Nevada’s preemption laws began in 1989 with Assemblyman Thompson’s AB 147, dubbed by some as the “Firearms Owners’ Bill of Rights.” Thompson had asked for a Bill Draft Request in 1987 at the behest of a constituent. The constituent told him:
“Look what’s going on here. Clark County has one set of rules about buying and registering guns, Henderson has another one. Eventually there are going to be 100 different laws in the state, every city and every county is going to have their own law, with their own little quirks […] and whether or not they are in violation of one or another law every time they cross a county or city border.”
State preemption originated primarily because of variations in Clark County handgun registration ordinances, which it sought to do away with entirely. A second reason was to promote uniform firearm regulation across the state. Much concern was expressed that local authorities were able to have a variety of local ordinances that visitors and travelers were unaware of. In the time before virtually everyone used World Wide Web, only through meticulous research at the library or city hall/county seat could someone be aware of local laws.
At this time, Reno prohibited loaded open carry, North Las Vegas had two ordinances against being armed in public, and it was illegal in Hawthorne to carry a weapon. Concealed firearm permits were “may issue” and not routinely issued until 1995 when Nevada became “shall issue.”
Mr. Bruce, who testified at the first hearing for AB 147, said that the argument in favor of local regulation of firearms was an emotional one.
In 1989, Undersheriff Cooper said that “Las Vegas was becoming a major city with major city problems, therefore, Las Vegas could not be compared to the remainder of the state." Sheriff Moran said: "[...] I think Las Vegas is a very unique city and requires gun regulations that would be impractical in rural areas. [...] Las Vegas is unlike any other city in the world. [...] but there comes a time when even I have to interpret the Constitution as I see fit [...] [emphasis added]."
Oddly, despite this official pronouncement, made at the outset of the urban vs. rural struggle over gun rights, that Clark County regulations should not apply to the whole state regarding handgun sales—this is exactly what Nevada did 30 years later with 2019’s SB 143.
In 1989, despite the major aim of the bill being made to dismiss Clark County’s “blue card” handgun registration scheme, intense pressure from LVMPD saw an amendment that allowed the law to stay in. This was done by grandfathering laws in existence prior to June 13, 1989. The sole intent of this grandfather clause, as was clearly expressed by legislators, was that it would apply only to the “blue card” restrictions. Despite the legislative intent, a host of other outdated local regulations stayed on the books until repealed either one by one or invalidated in 2015 by SB 175 and SB 240.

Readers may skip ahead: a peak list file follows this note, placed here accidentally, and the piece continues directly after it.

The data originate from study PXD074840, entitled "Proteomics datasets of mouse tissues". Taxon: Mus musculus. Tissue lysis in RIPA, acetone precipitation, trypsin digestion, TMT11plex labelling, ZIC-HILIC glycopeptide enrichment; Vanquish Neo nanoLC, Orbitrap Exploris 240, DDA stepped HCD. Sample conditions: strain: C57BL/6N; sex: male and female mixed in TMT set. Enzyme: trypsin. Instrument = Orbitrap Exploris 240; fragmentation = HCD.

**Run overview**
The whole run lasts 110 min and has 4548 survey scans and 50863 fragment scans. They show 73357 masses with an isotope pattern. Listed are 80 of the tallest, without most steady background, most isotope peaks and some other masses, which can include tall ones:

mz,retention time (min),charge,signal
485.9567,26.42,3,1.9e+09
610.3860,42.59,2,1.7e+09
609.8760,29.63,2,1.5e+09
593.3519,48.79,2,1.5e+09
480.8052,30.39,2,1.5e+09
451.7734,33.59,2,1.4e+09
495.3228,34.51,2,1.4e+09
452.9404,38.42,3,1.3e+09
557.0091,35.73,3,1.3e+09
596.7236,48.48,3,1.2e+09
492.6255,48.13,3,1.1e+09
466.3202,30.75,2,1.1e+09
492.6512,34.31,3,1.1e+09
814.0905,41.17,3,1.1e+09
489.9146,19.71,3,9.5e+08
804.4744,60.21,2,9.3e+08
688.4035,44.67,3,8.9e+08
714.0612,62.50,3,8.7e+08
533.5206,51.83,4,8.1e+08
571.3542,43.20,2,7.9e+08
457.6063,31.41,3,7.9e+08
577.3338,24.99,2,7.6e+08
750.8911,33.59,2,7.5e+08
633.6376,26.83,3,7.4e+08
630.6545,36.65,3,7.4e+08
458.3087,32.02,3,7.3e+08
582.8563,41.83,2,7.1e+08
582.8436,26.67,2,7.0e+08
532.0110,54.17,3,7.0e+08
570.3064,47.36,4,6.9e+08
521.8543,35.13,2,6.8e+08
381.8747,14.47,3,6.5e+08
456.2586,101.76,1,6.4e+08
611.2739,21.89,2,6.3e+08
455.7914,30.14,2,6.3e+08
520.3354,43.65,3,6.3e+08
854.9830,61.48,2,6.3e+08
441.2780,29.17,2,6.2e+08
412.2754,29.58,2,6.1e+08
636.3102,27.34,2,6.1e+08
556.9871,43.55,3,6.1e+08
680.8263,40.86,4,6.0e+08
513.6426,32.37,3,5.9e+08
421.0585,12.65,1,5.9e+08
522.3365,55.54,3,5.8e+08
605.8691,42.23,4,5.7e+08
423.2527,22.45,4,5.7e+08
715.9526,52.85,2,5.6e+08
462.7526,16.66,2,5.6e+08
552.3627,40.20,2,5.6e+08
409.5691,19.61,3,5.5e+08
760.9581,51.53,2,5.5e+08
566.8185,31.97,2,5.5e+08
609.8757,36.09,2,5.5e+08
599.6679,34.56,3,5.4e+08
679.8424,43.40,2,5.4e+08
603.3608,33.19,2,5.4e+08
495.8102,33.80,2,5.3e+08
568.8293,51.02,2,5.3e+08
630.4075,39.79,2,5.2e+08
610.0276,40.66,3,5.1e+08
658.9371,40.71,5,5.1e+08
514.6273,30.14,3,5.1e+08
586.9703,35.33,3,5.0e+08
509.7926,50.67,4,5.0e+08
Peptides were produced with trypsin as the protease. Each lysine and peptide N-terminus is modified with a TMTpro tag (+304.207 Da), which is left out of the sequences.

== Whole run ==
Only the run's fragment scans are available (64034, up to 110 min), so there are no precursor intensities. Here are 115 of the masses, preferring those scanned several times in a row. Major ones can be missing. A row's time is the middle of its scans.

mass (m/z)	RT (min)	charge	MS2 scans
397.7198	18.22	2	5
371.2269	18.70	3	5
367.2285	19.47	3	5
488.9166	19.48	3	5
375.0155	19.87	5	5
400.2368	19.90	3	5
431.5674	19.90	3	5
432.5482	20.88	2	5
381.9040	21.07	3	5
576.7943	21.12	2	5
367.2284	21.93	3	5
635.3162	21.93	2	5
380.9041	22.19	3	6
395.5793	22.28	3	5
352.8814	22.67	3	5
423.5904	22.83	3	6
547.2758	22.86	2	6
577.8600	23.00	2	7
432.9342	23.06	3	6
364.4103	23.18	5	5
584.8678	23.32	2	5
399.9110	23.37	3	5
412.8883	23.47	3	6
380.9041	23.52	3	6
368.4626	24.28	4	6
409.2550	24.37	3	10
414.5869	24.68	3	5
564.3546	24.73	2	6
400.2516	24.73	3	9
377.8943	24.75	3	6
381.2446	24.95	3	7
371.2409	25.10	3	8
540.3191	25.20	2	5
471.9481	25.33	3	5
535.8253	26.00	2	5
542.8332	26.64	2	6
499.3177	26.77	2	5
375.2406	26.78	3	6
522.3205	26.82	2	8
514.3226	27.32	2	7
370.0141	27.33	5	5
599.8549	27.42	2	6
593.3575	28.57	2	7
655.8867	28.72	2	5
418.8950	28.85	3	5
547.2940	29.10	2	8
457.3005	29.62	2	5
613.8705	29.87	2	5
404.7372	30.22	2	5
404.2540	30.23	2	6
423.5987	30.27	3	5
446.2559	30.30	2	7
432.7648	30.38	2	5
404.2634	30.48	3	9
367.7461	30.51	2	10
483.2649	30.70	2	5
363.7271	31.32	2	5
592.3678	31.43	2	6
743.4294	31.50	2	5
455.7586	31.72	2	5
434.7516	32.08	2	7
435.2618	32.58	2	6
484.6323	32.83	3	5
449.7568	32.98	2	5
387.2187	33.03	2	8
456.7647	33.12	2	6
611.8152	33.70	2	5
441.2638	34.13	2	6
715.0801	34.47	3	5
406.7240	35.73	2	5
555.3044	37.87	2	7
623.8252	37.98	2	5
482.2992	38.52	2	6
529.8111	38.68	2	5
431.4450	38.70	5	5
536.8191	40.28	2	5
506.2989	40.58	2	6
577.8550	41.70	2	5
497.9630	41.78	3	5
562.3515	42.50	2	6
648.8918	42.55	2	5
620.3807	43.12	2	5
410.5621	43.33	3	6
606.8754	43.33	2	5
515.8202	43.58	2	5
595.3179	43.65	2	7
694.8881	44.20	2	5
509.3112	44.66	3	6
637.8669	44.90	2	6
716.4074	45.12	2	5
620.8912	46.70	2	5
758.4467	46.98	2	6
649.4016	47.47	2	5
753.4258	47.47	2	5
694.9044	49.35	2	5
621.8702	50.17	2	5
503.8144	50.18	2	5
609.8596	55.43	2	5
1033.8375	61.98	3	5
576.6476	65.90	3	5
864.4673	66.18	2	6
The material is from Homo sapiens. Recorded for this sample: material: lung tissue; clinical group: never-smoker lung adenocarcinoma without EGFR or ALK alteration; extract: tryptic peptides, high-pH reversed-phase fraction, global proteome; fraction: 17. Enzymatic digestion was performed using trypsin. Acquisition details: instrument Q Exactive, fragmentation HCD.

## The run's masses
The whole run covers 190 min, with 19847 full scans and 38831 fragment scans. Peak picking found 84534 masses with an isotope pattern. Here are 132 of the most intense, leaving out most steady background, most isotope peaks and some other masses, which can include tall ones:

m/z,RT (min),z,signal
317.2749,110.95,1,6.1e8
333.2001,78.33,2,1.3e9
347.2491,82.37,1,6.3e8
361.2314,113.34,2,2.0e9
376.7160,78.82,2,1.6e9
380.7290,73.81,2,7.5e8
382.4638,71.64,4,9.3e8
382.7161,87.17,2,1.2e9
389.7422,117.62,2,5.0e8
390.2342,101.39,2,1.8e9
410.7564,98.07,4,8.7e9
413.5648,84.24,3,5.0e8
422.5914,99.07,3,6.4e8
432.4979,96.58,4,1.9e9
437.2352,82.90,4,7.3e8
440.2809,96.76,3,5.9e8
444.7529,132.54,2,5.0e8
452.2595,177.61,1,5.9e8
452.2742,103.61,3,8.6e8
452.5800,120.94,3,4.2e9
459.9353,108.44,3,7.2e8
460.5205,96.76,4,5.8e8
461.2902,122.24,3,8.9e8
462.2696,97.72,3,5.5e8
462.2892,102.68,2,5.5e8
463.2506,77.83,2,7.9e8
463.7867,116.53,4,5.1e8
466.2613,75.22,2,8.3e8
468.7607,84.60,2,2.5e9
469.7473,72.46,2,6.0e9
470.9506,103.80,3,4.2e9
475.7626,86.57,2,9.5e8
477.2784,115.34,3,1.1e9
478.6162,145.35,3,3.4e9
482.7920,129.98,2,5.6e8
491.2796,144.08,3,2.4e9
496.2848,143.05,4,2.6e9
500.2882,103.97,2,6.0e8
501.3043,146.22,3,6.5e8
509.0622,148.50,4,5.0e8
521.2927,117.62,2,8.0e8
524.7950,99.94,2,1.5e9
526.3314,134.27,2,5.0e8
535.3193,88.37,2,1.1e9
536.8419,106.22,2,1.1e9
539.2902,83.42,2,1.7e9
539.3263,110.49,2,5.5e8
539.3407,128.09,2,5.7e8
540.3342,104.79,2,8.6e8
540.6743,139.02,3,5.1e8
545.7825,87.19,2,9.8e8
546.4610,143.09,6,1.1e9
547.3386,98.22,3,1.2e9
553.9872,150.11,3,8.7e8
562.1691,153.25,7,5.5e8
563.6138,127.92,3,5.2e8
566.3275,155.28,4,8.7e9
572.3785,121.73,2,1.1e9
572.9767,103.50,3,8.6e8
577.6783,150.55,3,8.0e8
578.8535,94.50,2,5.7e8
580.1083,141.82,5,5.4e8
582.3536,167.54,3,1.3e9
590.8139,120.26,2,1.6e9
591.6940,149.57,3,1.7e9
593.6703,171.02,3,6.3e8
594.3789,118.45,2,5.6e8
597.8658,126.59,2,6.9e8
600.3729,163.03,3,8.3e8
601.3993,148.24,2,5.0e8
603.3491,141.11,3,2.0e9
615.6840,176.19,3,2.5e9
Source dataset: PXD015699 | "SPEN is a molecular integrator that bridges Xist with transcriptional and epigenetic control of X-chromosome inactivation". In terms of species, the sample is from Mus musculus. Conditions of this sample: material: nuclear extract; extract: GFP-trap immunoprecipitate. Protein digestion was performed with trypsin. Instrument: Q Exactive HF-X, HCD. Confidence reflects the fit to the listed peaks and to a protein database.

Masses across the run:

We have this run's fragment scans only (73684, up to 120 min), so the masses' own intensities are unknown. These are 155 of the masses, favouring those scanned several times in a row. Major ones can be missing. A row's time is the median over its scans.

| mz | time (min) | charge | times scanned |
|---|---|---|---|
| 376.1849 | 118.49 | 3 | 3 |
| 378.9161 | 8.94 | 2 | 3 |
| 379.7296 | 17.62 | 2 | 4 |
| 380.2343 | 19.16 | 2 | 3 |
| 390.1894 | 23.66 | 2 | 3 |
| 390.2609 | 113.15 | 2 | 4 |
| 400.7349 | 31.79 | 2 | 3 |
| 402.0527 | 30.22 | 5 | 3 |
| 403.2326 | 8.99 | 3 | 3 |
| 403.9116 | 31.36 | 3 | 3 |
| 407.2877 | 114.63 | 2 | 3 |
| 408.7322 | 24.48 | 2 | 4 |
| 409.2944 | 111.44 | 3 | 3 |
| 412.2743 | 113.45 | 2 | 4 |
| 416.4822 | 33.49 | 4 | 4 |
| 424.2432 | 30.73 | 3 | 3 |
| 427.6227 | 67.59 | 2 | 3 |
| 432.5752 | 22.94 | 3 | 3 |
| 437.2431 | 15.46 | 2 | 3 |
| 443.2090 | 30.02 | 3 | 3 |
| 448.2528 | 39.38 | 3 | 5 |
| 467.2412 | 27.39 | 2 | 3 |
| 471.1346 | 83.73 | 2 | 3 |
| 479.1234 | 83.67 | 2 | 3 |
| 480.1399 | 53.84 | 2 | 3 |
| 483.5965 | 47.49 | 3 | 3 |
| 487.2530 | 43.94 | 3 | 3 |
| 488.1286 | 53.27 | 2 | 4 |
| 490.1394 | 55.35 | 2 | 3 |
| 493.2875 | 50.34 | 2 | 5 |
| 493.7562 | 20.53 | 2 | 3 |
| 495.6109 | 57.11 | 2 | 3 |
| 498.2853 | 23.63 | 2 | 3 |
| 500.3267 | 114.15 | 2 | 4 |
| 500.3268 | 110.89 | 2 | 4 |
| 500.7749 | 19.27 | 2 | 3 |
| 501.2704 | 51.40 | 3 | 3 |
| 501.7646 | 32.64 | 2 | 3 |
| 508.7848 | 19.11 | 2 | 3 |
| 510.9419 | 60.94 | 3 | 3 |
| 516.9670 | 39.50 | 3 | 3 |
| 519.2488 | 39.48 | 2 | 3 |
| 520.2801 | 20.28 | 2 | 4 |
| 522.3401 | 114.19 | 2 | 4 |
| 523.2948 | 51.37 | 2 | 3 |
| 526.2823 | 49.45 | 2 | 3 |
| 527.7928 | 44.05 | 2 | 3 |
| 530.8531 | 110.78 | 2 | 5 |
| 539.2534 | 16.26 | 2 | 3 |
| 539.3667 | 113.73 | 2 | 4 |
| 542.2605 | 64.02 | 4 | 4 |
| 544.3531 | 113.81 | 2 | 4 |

The preemption laws were amended in 2007 to fix a loophole that technically made visitors to Las Vegas and Clark County's new Shooting Complex (and other travelers) in violation of the law. A side note is that if Clark County Parks (the complex’s operator) stuck with the original name of the “Shooting Park,” under county code, it would be illegal to possess a firearm in the shooting park! In order to keep the grandfathered park regulation banning firearms in county parks, the county commission could not pass an ordinance exempting firearms in the shooting park. Thus the “Shooting Park” became a shooting complex.
In 2007, under the new language where the only grandfathered regulations are ones “adopted before June 13, 1989, [pertaining to] the registration of a firearm capable of being concealed.” Plainly stated the legislature was invalidating all ordinances not involving handgun registration (and unsafe discharge). Ordinances dealing with all but handgun registration were null and void, regardless of when adopted.
By 2015, the vast majority of county law enforcement agencies and officers stopped enforcing all local firearm regulations, save for handgun registration. The Clark County Park Police maintained that the park rule against guns in county parks (concealed firearm permit or not) was legal and continued to harass those legally carrying firearms. The county was so adamant about enforcing the ordinance, they managed to get the Democrat Attorney General to write an opinion justifying Clark County's behavior and continual violation of civil rights, even though Attorney General Cortez-Masto had to use some pretty abstruse logic to support her preposterous reasoning.
Cortez-Masto concluded that because the original regulation (19.04.060 CCMC) was adopted before the 1989 preemption bill, the original (since altered) language of the 1989 bill allowed them to continue to enforce this law because the 2007 revision to the preemption statute didn’t explicitly say that municipal regulations to the contrary were henceforth illegal. This was a deliberate deferral to the original bill that was superseded in 2007.
In 2015, SB 175 and SB 240 were passed to remove Clark County handgun registration and unequivocally remove invalidated and supposedly grandfathered ordinances off the book. Except for a few examples, such conflicting ordinances have been repealed as required by statute. None of these changes have made Nevada less safe.